Nobel Prize 1954, 1962
The Adaptive Enzyme Theory
Burnet F.M: The Production of Antibodies, Macmillan, Melbourne, 1941
“Burnet postulated that once introduced into the body, antigen would find its way into the cells of the reticuloendothelial system, where contact with local proteinases would result in adaptive modification of the enzymes during the dissolution of the antigen molecule. These newly adapted enzymes would then be able to synthesize a globulin molecule specific for the antigen in question. Moreover, these adaptive enzymes would not only replicate within the antibody forming cell itself, but the information for antibody specificity which they carried would be perpetuated also within any daughter cells that might result from proliferative activity. Such an expanded population of specifically adapted antibody forming cells (later called a clone) would account well for the heightened secondary or booster antibody response upon subsequent reexposure to antigen.”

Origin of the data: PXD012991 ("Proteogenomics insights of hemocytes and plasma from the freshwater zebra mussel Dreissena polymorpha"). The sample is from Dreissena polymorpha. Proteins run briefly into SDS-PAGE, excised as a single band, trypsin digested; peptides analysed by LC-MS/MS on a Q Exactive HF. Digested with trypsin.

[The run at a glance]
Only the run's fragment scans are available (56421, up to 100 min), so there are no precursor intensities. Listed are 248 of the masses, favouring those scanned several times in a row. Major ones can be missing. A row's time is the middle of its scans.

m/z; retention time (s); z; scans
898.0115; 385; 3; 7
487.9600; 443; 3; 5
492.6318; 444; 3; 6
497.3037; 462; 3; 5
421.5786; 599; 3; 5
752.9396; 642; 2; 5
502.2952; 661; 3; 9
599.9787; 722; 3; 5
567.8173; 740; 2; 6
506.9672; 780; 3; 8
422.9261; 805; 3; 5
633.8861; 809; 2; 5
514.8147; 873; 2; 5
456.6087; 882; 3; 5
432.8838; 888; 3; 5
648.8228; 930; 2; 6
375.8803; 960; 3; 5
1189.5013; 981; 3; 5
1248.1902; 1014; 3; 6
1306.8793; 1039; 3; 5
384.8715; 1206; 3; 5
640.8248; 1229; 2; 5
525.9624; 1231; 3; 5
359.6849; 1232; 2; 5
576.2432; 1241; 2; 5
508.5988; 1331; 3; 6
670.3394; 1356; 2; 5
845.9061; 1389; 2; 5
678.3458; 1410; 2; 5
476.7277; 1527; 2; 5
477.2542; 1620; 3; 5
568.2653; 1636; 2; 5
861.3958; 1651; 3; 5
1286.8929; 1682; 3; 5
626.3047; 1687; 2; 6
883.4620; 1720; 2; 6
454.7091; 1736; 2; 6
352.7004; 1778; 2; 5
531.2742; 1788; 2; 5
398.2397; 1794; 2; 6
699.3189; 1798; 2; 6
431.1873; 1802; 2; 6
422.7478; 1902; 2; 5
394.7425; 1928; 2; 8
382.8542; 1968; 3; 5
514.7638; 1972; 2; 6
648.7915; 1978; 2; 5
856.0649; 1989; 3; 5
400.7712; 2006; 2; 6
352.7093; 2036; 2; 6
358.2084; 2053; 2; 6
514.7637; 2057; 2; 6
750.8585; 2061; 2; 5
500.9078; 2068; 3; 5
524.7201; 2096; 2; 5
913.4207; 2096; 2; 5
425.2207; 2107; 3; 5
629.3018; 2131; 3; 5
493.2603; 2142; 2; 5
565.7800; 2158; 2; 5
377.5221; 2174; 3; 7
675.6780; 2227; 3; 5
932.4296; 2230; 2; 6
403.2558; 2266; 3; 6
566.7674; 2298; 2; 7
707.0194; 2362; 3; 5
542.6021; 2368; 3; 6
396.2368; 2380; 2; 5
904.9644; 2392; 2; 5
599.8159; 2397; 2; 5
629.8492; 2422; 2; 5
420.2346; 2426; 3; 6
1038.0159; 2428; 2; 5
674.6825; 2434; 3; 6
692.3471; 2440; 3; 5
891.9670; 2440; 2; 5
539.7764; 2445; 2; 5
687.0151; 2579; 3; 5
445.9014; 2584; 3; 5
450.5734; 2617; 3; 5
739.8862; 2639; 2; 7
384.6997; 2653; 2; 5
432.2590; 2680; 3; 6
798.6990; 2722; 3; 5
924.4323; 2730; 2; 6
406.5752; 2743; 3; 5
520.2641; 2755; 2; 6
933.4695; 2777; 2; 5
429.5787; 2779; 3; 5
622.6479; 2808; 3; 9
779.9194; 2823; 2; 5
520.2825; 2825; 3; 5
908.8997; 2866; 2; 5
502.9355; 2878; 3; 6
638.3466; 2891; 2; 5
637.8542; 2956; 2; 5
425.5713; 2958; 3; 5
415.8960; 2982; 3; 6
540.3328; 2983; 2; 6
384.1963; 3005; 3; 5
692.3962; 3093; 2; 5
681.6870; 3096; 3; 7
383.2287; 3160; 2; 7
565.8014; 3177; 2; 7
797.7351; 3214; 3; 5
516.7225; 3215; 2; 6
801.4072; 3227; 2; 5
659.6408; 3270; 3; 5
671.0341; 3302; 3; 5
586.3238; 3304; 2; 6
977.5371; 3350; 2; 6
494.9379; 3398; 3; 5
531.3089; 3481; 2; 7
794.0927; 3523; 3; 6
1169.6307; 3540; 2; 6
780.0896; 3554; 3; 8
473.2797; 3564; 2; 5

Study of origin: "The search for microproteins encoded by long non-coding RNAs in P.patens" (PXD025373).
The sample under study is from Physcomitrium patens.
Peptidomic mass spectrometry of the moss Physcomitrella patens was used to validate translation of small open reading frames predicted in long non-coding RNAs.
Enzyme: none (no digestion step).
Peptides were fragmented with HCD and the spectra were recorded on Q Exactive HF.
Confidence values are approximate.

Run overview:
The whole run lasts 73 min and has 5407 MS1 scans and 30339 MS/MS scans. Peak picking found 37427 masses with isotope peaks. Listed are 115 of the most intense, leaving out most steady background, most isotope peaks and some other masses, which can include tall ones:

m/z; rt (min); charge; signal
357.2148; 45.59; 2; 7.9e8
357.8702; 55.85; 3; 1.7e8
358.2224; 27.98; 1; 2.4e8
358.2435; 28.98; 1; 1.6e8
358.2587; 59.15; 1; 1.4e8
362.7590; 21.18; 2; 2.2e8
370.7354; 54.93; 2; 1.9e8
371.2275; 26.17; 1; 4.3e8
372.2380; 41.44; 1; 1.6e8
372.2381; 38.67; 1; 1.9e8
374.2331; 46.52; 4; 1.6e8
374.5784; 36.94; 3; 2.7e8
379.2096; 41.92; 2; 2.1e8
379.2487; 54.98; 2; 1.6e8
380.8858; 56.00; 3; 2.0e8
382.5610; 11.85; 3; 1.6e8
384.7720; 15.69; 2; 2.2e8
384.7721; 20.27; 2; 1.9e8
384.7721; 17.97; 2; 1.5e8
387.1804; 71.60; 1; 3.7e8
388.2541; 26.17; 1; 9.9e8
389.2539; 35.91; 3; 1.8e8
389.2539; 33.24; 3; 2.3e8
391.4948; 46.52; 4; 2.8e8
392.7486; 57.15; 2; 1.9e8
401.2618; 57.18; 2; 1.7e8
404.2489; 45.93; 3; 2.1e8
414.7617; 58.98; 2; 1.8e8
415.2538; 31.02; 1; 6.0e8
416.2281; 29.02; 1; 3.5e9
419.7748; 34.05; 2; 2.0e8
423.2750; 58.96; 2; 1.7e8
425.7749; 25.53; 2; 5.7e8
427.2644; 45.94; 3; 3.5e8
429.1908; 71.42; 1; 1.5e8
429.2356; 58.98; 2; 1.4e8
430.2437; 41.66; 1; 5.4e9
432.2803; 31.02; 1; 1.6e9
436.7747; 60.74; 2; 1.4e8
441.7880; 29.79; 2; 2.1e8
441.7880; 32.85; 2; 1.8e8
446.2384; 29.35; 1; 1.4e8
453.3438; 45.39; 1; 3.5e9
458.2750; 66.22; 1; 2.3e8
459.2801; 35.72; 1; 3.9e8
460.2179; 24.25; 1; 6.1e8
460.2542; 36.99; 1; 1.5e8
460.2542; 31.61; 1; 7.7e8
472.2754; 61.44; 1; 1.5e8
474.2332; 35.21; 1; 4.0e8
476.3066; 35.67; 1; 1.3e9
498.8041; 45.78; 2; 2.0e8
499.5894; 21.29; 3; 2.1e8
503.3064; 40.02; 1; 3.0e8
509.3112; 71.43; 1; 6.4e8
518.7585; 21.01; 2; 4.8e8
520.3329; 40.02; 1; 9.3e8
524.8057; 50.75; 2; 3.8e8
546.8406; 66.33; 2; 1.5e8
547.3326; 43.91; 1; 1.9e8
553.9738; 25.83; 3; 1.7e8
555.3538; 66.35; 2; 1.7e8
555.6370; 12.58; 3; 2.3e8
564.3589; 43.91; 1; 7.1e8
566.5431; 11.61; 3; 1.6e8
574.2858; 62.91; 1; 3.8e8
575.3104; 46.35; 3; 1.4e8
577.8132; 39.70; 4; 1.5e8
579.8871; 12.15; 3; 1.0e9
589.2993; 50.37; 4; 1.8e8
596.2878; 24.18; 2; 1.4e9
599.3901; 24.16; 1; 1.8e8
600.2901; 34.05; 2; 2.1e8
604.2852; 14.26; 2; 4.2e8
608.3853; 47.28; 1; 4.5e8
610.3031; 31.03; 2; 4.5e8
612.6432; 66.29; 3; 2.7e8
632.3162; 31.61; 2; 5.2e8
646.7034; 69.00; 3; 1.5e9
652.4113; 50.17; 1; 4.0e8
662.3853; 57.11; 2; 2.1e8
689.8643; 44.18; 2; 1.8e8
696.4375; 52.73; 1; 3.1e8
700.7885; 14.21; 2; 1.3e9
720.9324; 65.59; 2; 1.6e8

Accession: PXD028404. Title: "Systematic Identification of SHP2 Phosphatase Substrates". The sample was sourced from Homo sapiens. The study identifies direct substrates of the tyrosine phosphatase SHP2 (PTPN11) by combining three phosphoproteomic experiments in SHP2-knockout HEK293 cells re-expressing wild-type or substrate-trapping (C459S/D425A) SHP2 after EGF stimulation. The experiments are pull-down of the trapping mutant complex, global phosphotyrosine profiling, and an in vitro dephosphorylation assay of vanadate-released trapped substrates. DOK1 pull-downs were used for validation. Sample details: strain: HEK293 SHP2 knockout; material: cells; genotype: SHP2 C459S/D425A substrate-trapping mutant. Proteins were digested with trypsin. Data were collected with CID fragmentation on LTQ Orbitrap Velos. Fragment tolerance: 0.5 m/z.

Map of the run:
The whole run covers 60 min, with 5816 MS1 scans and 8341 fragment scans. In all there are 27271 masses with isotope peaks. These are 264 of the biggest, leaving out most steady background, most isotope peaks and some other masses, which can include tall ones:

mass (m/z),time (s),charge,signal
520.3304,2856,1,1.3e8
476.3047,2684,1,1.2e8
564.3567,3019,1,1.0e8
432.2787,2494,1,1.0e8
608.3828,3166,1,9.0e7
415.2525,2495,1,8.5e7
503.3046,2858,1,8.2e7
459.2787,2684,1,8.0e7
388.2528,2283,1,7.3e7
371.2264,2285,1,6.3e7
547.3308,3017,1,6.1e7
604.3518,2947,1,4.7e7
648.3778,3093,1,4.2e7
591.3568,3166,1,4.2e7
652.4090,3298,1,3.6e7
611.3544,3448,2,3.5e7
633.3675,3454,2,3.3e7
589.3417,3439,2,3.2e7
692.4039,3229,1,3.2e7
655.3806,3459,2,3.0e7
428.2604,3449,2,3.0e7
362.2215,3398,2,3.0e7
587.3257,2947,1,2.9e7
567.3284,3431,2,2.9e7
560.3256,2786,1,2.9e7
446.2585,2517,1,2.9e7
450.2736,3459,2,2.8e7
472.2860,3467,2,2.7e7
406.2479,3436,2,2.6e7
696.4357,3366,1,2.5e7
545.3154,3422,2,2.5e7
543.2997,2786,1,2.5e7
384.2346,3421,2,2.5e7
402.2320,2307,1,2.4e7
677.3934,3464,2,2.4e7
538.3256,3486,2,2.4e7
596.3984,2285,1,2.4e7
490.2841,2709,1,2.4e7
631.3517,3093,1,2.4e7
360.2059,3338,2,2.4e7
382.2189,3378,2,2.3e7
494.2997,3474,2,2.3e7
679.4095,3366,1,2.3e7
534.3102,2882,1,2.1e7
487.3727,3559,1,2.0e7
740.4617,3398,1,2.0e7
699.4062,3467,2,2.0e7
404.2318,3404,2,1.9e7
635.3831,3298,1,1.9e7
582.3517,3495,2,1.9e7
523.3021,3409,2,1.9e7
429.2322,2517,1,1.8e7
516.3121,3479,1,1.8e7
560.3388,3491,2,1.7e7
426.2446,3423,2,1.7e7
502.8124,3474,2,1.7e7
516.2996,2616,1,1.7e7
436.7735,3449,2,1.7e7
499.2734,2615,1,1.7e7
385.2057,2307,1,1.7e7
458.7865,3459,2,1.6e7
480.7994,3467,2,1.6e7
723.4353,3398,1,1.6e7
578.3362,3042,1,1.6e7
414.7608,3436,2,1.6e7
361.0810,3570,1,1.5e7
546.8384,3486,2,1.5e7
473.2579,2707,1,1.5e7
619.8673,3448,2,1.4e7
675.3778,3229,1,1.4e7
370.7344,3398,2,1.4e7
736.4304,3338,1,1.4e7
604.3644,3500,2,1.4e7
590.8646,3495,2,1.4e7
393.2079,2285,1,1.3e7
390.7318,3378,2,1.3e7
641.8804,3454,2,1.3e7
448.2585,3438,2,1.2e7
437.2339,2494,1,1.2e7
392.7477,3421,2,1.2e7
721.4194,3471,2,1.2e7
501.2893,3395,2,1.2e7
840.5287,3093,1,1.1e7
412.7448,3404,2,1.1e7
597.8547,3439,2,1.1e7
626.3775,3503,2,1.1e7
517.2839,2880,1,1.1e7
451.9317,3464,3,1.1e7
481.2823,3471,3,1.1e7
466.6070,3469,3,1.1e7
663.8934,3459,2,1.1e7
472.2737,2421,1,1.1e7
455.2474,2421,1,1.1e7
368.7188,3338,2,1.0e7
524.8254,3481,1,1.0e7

The Indirect Template Theory
“(i) To account for the non-antigenicity of body components these were assumed to carry ‘ self-markers ‘; at some point in the antibody-producing sequence a ‘recognition unit’ was postulated to act as a means of detecting material carrying self-markers and deflecting it from the possibility of immune response;
(ii) To account for the persistence of antibody-producing capacity it was postulated that a ‘genocopy’ of the antigenic determinant was incorporated in the genome of the Stem cell concerned, so allowing the indefinite production of descendant antibody-producing cells;
(iii) This incorporation of pattern determinants into the genetic structure of antibody-producing cells provided some basis for the changes in antibody character that may result from secondary antigenic stimuli or simple lapse of time.”